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Other Articles from The Villager

WVTC students left out by budget cuts

Fri, 24 March 2017 19:27
by Kelvin Chiringa
Education

Windhoek Vocational Training Centre’s (WVTC) Principal Paulus Haukongo has said his institution is forced to take 1 000 students annually alone as opposed to its goal of 6 000 as the budget cuts take a pinch on vocational education, The Villager can exclusively reveal.

While this is bad news to many prospective TVET students, the WVTC is aligning itself with the new budget allocation and is in the process of reviewing its activities to make cutbacks on expenditure. “We are having the Harambee concept, that nobody should feel left out and at WVTC the annual number of intake is close to 6 000 while 2 000 students are allowed per every intake. Now we have to limit ourselves to just 1 000.

We lowered this because of the economic hardships we are facing, yet this is a challenge because people have an interest to take our training,” said Haukongo. What makes the situation worse is that the institution will not be able to procure adequate training material, Haukongo has also told The Villager. “Vocational training in general will continue but we are affected in terms of providing all the necessary training material. Our aim is to provide quality training and produce employable people. With the small money we have now, we may achieve that aim but the process will be slow,” said Haukongo.

With the severe budget cuts striking a blow at tertiary education institutions, calls for self-sustainability to cut the government dependency syndrome have become louder. Vice Chancellor at the University of Science and Technology Tjama Tjivikua has welcomed the budget with reservations citing that such cuts kills the national effort towards creating a knowledge based economy among other reasons. On the other hand, NUST has indicated that it is already tightening its belt in response to the meagre budget allocations.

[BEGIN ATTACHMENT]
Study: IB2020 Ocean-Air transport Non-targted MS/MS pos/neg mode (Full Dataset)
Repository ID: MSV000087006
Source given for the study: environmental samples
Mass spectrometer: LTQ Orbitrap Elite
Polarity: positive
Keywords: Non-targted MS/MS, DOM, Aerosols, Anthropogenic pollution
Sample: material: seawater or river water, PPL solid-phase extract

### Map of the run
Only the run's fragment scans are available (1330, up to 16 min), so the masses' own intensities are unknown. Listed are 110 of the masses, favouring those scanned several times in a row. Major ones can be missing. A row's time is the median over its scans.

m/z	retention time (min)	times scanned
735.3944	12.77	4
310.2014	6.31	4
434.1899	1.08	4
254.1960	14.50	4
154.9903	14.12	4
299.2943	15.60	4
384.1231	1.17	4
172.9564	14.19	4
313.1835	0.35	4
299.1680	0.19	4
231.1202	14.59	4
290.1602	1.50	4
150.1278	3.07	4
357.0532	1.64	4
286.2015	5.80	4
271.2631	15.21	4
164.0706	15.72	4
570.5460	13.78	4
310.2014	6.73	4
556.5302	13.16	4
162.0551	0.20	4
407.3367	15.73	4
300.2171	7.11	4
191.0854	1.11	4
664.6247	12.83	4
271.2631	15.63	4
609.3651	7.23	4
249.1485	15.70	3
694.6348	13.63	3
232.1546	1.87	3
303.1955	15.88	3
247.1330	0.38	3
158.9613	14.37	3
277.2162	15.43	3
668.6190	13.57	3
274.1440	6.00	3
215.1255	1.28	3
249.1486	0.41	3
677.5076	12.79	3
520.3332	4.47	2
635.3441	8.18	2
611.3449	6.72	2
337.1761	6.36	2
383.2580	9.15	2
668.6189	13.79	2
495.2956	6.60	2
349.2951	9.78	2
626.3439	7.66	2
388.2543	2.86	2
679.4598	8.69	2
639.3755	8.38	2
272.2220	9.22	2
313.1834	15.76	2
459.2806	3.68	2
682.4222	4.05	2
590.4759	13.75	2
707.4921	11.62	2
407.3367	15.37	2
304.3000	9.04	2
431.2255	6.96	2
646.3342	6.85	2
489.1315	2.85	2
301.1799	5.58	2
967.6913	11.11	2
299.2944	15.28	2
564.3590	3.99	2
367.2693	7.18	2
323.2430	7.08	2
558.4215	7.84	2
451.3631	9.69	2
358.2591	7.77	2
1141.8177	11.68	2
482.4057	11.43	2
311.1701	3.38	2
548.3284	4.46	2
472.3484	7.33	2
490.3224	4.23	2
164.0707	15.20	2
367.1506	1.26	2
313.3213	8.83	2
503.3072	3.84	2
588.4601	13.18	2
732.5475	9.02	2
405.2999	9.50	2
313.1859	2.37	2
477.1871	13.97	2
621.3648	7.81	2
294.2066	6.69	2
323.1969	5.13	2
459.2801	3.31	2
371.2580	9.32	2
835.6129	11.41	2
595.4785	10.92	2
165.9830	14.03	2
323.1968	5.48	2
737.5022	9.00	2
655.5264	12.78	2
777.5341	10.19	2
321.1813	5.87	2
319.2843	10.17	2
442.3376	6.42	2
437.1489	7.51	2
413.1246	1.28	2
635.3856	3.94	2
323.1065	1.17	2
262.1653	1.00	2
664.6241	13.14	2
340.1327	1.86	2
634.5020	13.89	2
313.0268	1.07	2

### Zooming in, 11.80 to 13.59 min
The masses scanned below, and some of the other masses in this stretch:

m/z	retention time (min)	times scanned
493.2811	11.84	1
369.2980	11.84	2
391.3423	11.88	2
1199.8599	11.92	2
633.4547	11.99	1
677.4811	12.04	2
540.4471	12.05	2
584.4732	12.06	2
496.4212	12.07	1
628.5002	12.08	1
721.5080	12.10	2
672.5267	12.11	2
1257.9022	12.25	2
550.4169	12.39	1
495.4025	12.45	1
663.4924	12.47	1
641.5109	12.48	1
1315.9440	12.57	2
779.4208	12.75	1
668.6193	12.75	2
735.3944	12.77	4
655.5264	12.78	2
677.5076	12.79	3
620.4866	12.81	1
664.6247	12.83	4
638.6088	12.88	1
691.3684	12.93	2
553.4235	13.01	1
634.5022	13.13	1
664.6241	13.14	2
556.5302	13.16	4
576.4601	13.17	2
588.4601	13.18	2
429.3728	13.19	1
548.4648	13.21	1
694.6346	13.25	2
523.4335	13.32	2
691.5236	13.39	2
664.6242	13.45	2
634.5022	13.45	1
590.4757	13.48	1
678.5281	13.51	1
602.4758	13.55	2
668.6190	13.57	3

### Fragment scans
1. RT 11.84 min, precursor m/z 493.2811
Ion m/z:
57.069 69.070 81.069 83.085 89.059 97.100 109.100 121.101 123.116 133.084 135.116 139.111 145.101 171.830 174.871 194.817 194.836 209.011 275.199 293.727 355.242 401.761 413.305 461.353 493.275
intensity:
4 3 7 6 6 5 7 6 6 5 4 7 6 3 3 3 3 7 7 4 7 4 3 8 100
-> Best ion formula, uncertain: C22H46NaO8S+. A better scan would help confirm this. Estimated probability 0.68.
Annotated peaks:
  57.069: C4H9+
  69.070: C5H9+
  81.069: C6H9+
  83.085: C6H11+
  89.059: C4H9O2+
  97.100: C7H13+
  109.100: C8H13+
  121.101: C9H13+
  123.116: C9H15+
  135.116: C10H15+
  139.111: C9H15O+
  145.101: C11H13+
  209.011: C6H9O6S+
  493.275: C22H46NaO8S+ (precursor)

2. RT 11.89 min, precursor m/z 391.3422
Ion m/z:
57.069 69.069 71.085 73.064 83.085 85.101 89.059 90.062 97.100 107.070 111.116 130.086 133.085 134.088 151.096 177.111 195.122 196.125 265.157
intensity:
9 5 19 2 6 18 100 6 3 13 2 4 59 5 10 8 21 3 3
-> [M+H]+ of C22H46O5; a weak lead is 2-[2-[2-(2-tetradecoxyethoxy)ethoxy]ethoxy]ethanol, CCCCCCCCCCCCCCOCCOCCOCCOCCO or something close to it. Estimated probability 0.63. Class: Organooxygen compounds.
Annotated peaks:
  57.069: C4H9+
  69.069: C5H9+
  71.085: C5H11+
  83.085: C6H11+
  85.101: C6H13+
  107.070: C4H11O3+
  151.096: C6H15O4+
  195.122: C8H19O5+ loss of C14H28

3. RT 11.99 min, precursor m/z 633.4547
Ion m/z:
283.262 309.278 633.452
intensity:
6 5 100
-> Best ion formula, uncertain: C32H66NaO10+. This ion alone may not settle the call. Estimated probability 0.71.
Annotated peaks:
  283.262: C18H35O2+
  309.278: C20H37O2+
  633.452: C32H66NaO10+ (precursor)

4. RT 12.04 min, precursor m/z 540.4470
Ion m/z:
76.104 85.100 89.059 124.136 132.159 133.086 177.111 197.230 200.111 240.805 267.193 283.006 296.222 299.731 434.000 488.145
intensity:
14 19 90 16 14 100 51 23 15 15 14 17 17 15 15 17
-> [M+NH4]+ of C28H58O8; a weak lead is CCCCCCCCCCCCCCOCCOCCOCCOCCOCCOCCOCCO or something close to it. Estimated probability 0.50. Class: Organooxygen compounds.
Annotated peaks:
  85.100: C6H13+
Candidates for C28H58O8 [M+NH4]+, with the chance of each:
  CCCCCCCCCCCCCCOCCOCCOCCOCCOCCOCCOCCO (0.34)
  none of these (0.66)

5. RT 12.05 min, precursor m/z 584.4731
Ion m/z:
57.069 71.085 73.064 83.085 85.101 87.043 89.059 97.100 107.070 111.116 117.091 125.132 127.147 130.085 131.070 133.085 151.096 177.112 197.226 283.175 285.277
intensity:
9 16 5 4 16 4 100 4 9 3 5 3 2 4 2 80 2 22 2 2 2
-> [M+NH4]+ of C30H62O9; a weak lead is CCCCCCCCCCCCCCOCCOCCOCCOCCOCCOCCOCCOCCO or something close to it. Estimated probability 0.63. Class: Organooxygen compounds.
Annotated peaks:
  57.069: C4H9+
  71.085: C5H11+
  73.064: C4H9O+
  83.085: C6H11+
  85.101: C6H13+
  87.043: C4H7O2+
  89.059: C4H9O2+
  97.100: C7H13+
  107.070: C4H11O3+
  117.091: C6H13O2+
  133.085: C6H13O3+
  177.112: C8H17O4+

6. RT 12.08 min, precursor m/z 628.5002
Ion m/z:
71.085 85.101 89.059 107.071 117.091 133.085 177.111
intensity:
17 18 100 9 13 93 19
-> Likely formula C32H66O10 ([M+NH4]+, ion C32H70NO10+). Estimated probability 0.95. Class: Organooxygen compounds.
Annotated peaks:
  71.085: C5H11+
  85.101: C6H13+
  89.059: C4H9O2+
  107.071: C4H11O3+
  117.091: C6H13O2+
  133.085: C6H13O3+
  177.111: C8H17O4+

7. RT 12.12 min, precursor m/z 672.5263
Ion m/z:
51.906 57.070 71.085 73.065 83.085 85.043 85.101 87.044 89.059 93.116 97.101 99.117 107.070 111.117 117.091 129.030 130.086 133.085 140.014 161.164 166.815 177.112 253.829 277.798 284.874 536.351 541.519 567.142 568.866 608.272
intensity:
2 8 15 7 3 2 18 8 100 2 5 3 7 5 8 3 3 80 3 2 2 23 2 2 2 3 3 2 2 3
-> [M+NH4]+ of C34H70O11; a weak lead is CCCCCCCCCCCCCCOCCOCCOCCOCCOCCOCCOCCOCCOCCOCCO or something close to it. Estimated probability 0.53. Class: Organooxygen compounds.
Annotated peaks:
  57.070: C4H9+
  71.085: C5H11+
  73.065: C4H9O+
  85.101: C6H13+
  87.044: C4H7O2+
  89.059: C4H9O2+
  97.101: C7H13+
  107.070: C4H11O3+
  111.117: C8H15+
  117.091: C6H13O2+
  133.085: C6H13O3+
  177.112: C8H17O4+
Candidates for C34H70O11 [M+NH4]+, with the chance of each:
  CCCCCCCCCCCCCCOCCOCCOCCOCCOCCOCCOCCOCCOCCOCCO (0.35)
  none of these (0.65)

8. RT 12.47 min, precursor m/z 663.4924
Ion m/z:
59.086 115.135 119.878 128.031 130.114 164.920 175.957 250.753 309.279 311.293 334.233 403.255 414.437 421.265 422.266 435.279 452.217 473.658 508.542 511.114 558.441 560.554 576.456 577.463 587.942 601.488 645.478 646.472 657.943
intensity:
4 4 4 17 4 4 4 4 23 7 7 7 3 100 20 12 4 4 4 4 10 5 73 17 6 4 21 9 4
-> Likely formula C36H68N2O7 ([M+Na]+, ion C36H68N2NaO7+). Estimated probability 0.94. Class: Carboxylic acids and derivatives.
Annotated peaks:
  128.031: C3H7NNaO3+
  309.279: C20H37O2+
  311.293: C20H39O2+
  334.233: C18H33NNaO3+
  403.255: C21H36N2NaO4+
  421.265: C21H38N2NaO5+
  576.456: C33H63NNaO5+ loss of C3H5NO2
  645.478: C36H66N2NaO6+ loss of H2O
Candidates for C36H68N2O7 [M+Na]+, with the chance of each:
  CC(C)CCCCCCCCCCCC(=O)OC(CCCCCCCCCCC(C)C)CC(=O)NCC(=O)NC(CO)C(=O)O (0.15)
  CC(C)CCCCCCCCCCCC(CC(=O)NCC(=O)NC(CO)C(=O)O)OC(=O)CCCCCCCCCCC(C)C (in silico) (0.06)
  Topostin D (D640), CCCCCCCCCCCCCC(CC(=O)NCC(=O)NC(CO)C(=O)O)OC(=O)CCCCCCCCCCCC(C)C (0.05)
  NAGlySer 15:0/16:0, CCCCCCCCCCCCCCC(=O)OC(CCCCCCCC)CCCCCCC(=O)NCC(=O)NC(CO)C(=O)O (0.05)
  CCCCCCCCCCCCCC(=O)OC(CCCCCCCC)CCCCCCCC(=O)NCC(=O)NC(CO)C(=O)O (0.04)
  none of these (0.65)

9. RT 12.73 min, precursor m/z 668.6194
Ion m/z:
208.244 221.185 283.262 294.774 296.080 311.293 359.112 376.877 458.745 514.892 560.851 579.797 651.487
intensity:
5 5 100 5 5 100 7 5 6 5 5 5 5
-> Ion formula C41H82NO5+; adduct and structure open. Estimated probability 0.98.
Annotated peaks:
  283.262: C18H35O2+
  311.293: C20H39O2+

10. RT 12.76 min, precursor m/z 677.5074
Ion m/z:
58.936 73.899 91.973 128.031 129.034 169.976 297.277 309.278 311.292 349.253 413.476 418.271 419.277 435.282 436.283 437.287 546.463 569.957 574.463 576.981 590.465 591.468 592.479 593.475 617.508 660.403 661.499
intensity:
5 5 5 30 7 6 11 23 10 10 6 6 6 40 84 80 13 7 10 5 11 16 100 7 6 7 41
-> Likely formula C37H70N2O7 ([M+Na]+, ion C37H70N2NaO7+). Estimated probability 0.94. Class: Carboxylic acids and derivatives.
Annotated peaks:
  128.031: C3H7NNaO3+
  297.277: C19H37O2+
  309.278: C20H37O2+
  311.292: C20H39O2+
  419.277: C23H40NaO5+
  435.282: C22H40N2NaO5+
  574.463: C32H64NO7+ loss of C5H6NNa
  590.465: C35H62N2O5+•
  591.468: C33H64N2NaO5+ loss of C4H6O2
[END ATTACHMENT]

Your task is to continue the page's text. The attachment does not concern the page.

“NUST has proactively undertaken to meet its obligations with the meagre resources by employing appropriate economising measures. Consultations are (being) held across the University community to sensitise and engage the University community about the financial challenge,” said the university’s communications officer Kuda Brandt. In a public lecture on the governance of higher education institutions in challenging economic conditions, Australian Professor Sid Nair, drawing examples from the Australian context advised that institutions of higher learning could start considering venturing into profitable business. “Universities in Australia invest and the returns fall back to them.

The budget cuts imply severe repercussions for the higher education governance in Namibia. When you have these cuts, it has an impact on quality,” he said. He said the institutions could start thinking on how best to attract a con siderable pool of foreign students given that they bring in a lot of revenue. “In Australia we make sure that foreign students are able to work in our country, they create jobs and thus bring in capital,” he said.

He also said that such deficits in budgets should be effectively responded to by strengthening the quality urgencies. However, University of Namibia’s Pro-Vice Chancellor Kenneth Matengu revealed that while UNAM received an estimated 2000 applications from prospective student-doctors, the institution could only accommodate a mere 85 students. “We would need more investment to take in international students. We are limited by infra-structure facilities and thus accommodation is a challenge,” he said.

Namibian National Students Organisation (NANSO) Secretary General Dimbulukeni Nauyoma has said tertiary institutions should drastically reduce staff salaries instead of crying foul over budget cuts. It has emerged in the media that the Vice Chancellor at UNAM earned a whooping N$2.1 million.

“Budget cuts are a good thing; our universities must begin to think outside the box. Student intake increased from 500 to 10000, many administration blocks were built and staff capacity has increased, so when government sees that they say oh you have money and they chop the budget. When the budget is cut that is when you think that revenues have to increase yet you increased the consumption side. Your consumption side must not become your burden when the budget it cut,” he said.